The Ogden Rate is a Government set rate used when a personal injury claim occurs, and a lump sum is paid in compensation for a life changing injury.
What this means for you and your business
The Discount Rate hadn’t been adjusted since 2001 and interest rates have fallen since the Discount Rate was last adjusted, which means that less investment income is available today.
The Government wants to ensure that claimants receive the appropriate amount of compensation for the remainder of their lives.
The amount of the award is adjusted to compensate for the amount of interest a claimant can expect to earn by investing this lump sum. The courts apply the rate to any future losses the claimant may have, including continuing care needs and potential loss of earnings.
Therefore, to ensure that the claimant is still fairly compensated the settlement needs to be higher – the lower the Discount Rate, the higher the compensation needs to be.
Insurers use complex calculations to determine the sum awarded to claims involving life changing injuries.
The new Discount Rate will apply to all claims settled in England and Wales on or after 20 March 2017 regardless of when the incident happened or when it was reported to insurers.
The current statutory minimum requirement for Employers’ Liability cover is £5,000,000 although, the normal market indemnity limit is £10,000,000. However, there is no statutory requirement for a business to have Public Liability insurance but it is just as important.
Third party motor liability is a compulsory insurance and the cover for bodily injury is unlimited, so additional cover is not required for this class of insurance.
Are your current liability limits high enough to protect your business?
You should look carefully at your insurance policy and consider whether you are comfortable with the current limits of cover. In relation to these Government changes it is advisable to speak to Forum Insurance on 020 8909 2899 to ensure you have the right level of cover.
Crowded places are – and will remain – attractive targets for international and “home-grown” terrorists and so an important element of any counter-terrorist strategy is to create safer places and buildings that are less vulnerable to a terrorist attack. This is especially so for leisure, hospitality, retail industries.
Cost of terrorism
Companies still significantly underestimate their potential exposure to the related risks and losses, especially to the increasing indirect risks from terrorism elsewhere. For example, the Paris attacks in November 2015 paralysed Brussels’ tourism and retail sectors some 320 kilometres away and had a lasting impact on the city’s commerce.
Many UK companies are unaware – or have underestimated – the financial losses that could occur if a key supplier or business partner (in the UK or internationally) were unable to operate for a significant period of time.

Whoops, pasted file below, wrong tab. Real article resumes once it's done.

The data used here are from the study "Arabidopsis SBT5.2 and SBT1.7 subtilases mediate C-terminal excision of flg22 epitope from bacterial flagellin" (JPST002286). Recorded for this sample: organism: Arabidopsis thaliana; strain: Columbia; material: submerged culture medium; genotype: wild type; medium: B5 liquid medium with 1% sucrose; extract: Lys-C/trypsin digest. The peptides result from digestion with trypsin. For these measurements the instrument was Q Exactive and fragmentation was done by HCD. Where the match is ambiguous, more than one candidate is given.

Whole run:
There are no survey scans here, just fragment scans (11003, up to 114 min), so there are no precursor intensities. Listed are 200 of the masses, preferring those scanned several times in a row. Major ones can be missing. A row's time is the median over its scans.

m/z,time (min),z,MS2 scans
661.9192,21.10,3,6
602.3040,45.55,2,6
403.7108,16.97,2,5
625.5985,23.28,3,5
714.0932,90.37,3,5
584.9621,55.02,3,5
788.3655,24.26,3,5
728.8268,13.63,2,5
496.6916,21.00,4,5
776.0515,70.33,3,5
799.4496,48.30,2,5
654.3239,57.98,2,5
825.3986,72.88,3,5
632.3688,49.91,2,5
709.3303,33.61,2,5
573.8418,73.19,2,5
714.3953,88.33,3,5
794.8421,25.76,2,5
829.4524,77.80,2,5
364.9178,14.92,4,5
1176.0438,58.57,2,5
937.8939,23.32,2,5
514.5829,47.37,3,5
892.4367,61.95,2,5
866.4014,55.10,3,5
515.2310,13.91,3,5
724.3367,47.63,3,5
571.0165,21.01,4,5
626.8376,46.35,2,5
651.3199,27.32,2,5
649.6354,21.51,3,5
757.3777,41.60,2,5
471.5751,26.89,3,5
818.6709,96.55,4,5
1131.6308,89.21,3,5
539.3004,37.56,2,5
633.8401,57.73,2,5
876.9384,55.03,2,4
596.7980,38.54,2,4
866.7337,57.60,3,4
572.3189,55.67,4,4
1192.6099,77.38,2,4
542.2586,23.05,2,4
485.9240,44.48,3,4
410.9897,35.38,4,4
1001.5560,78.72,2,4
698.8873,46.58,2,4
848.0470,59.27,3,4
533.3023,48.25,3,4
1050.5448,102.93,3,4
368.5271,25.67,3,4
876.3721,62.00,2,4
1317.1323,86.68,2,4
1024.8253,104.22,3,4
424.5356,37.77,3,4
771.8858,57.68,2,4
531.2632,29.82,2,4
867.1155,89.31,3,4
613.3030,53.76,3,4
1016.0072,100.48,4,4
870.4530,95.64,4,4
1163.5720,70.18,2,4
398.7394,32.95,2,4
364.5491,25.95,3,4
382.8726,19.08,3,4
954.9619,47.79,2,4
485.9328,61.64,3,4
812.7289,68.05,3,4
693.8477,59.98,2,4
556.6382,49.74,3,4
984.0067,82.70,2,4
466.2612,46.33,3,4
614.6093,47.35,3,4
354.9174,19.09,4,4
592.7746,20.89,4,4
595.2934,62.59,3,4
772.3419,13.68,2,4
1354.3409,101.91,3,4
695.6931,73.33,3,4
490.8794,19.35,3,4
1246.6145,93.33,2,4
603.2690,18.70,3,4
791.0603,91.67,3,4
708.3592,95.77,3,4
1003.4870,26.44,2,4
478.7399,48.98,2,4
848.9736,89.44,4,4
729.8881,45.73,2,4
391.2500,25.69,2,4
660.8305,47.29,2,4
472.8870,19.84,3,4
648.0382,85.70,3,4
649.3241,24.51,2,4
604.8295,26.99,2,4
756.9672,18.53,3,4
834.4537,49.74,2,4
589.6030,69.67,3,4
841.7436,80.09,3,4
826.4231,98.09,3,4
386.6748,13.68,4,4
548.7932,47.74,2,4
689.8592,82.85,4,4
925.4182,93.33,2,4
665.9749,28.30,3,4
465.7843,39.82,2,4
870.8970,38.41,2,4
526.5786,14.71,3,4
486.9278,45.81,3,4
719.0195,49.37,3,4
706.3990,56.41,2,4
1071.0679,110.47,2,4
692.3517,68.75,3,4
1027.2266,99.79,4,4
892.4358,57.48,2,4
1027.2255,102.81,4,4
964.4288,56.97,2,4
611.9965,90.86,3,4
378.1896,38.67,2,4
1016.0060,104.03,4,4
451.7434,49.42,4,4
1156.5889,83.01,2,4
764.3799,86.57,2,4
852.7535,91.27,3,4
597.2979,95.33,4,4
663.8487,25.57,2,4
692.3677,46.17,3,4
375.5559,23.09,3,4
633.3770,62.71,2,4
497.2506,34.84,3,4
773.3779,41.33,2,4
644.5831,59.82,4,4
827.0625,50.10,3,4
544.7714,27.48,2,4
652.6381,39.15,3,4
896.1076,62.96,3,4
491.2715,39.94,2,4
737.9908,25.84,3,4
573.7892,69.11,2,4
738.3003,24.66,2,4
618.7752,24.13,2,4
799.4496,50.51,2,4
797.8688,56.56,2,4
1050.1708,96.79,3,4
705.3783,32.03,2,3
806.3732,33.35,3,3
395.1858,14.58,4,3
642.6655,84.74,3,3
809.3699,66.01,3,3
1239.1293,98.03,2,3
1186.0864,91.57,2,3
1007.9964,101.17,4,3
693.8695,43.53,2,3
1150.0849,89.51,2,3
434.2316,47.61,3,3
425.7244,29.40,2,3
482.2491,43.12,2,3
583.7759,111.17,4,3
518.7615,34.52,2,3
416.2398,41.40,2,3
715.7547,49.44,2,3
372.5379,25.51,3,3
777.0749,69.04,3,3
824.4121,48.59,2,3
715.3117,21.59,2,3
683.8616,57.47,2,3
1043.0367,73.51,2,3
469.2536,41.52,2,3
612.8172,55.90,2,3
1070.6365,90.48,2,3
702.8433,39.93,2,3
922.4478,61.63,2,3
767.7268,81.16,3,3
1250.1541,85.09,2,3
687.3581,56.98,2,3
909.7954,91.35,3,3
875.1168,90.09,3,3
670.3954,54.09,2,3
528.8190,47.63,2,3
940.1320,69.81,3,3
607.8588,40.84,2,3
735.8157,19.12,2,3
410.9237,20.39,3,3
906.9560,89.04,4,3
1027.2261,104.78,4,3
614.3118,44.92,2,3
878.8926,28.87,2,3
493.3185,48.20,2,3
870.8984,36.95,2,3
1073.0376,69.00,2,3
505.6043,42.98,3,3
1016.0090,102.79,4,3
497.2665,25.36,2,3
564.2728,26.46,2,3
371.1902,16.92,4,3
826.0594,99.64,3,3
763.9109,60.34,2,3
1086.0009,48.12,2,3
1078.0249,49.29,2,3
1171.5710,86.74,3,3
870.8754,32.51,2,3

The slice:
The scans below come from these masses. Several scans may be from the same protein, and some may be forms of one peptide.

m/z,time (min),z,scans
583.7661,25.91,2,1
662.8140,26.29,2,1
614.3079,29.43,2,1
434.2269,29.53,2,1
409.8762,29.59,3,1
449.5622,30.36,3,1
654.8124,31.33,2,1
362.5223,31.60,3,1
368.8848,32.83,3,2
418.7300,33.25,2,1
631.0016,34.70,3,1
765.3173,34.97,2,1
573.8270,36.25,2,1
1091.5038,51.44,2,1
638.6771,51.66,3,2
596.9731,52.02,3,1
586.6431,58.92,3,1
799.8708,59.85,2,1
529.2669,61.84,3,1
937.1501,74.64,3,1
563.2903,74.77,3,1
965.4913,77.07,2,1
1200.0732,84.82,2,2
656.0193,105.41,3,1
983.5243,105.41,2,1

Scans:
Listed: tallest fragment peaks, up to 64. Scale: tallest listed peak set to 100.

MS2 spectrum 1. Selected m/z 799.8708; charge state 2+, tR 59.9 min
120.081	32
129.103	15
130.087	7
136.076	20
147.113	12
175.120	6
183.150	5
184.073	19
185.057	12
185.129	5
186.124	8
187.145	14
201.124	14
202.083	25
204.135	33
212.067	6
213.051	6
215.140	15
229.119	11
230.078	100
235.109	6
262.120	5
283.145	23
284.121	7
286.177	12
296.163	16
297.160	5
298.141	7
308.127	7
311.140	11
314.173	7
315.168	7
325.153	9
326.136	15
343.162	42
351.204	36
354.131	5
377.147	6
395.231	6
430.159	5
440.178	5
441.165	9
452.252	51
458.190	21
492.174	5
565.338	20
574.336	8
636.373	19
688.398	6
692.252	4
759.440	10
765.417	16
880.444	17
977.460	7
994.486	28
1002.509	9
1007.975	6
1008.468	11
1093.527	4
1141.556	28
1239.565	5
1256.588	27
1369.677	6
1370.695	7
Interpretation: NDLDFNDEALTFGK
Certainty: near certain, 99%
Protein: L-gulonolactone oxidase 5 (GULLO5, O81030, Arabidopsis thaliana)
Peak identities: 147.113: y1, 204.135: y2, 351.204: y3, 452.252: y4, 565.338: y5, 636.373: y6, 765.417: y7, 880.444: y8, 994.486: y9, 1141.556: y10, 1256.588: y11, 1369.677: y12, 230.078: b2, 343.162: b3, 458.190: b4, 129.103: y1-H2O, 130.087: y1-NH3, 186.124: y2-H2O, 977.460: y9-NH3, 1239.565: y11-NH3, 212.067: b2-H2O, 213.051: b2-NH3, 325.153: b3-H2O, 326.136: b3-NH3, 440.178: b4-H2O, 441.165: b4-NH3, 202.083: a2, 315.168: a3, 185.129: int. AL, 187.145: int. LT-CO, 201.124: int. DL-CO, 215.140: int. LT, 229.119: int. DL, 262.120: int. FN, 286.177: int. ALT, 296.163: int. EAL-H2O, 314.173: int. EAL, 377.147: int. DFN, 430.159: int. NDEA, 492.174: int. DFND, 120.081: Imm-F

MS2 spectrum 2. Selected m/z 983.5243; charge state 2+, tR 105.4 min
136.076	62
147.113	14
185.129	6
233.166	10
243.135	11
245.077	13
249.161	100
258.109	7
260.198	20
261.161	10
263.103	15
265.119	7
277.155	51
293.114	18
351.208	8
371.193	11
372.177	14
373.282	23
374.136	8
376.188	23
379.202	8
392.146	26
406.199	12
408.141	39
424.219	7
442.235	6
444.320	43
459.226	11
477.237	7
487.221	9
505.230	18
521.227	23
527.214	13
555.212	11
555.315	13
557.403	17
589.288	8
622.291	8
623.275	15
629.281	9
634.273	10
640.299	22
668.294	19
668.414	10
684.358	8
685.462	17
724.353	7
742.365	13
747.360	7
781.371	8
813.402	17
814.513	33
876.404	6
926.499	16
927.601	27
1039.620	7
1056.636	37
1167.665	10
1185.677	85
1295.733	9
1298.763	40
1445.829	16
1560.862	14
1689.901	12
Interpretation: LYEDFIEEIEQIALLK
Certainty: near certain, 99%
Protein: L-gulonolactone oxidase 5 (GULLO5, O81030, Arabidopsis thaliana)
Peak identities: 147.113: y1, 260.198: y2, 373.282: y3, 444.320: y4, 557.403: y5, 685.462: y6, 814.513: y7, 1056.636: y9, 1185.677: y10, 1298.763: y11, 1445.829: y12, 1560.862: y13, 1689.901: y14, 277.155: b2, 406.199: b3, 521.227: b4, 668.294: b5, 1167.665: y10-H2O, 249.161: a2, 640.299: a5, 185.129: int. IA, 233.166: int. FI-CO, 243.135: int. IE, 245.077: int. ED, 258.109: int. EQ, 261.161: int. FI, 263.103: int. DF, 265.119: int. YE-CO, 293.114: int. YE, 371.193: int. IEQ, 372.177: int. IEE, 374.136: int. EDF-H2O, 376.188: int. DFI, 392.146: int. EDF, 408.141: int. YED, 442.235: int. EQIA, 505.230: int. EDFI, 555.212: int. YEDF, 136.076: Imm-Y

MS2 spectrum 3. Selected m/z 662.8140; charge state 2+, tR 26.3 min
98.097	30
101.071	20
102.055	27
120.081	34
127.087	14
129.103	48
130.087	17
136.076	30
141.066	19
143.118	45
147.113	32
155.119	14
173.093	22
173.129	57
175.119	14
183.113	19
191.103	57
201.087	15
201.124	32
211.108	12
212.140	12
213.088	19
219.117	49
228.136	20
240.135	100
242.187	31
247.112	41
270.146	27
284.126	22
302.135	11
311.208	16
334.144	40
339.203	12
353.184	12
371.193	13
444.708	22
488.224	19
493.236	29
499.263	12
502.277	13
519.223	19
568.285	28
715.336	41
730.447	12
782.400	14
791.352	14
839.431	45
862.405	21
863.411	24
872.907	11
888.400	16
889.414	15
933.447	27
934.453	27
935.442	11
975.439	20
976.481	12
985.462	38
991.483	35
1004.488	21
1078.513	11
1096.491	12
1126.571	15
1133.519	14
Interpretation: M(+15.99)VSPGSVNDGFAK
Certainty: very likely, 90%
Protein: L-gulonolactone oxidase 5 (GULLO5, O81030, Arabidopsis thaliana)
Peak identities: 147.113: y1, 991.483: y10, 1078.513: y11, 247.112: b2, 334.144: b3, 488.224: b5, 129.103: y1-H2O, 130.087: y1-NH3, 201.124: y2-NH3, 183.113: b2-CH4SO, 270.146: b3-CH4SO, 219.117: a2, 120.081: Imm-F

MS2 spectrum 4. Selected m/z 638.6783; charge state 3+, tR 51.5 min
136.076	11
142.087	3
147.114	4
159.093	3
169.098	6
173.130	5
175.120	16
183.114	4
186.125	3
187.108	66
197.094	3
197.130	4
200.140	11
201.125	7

The human and financial cost of terrorism is growing rapidly. The Institute of Economics and Peace has estimated that the direct cost of terrorism to the global economy in 2014 was $52.9 billion – a ten-fold increase since 2000 – and the indirect costs at $105 billion.
Companies can’t predict all possible threats to their business. However, by working through a range of potential scenarios and consequences it is possible to make informed judgements and set appropriate priorities.
The following process is an effective way for companies to think about improving the management of these risks:
Step one: identify the threats.Understanding terrorists’ intentions and capabilities, what they might do and how they might act, is a crucial first step to assessing potential threats.
Step two: decide what you need to do to.Priorities should fall under the following categories: people, physical assets, information and process (supply chains and the operational process required to support the business).
Step three: identify measures to reduce risk.Companies should introduce new proportionate measures that: deter would-be terrorists; aid detection of intrusion; and delay any attempts at intrusion.
Step four: continually review your security measures.Security and contingency plans should be rehearsed and reviewed on a regular basis to ensure they remain accurate, workable and up-to-date.
Since the IRA attack on the Baltic Exchange in London in 1993, the UK established a mutual government reinsurer, Pool Re, to provide a backstop to insurers that offer terrorism cover on business property and business interruption policies. This has worked well and despite £600 million of claims from 13 separate incidents there has been no use of public money.
However, the increasingly interconnected nature of global commerce means that UK organisations are not only exposed to events in the domestic market but many also have international exposures through the global reach of their business activities. Companies can also be impacted via a change in consumer behaviour in the aftermath of a terrorist attack.
New threats and new risks require new insurance solutions and one insurer is now offering a contingent Loss of Attraction cover, for example.
As always if you have any questions regarding your business insurance please contact Forum Insurance on 020 8909 2899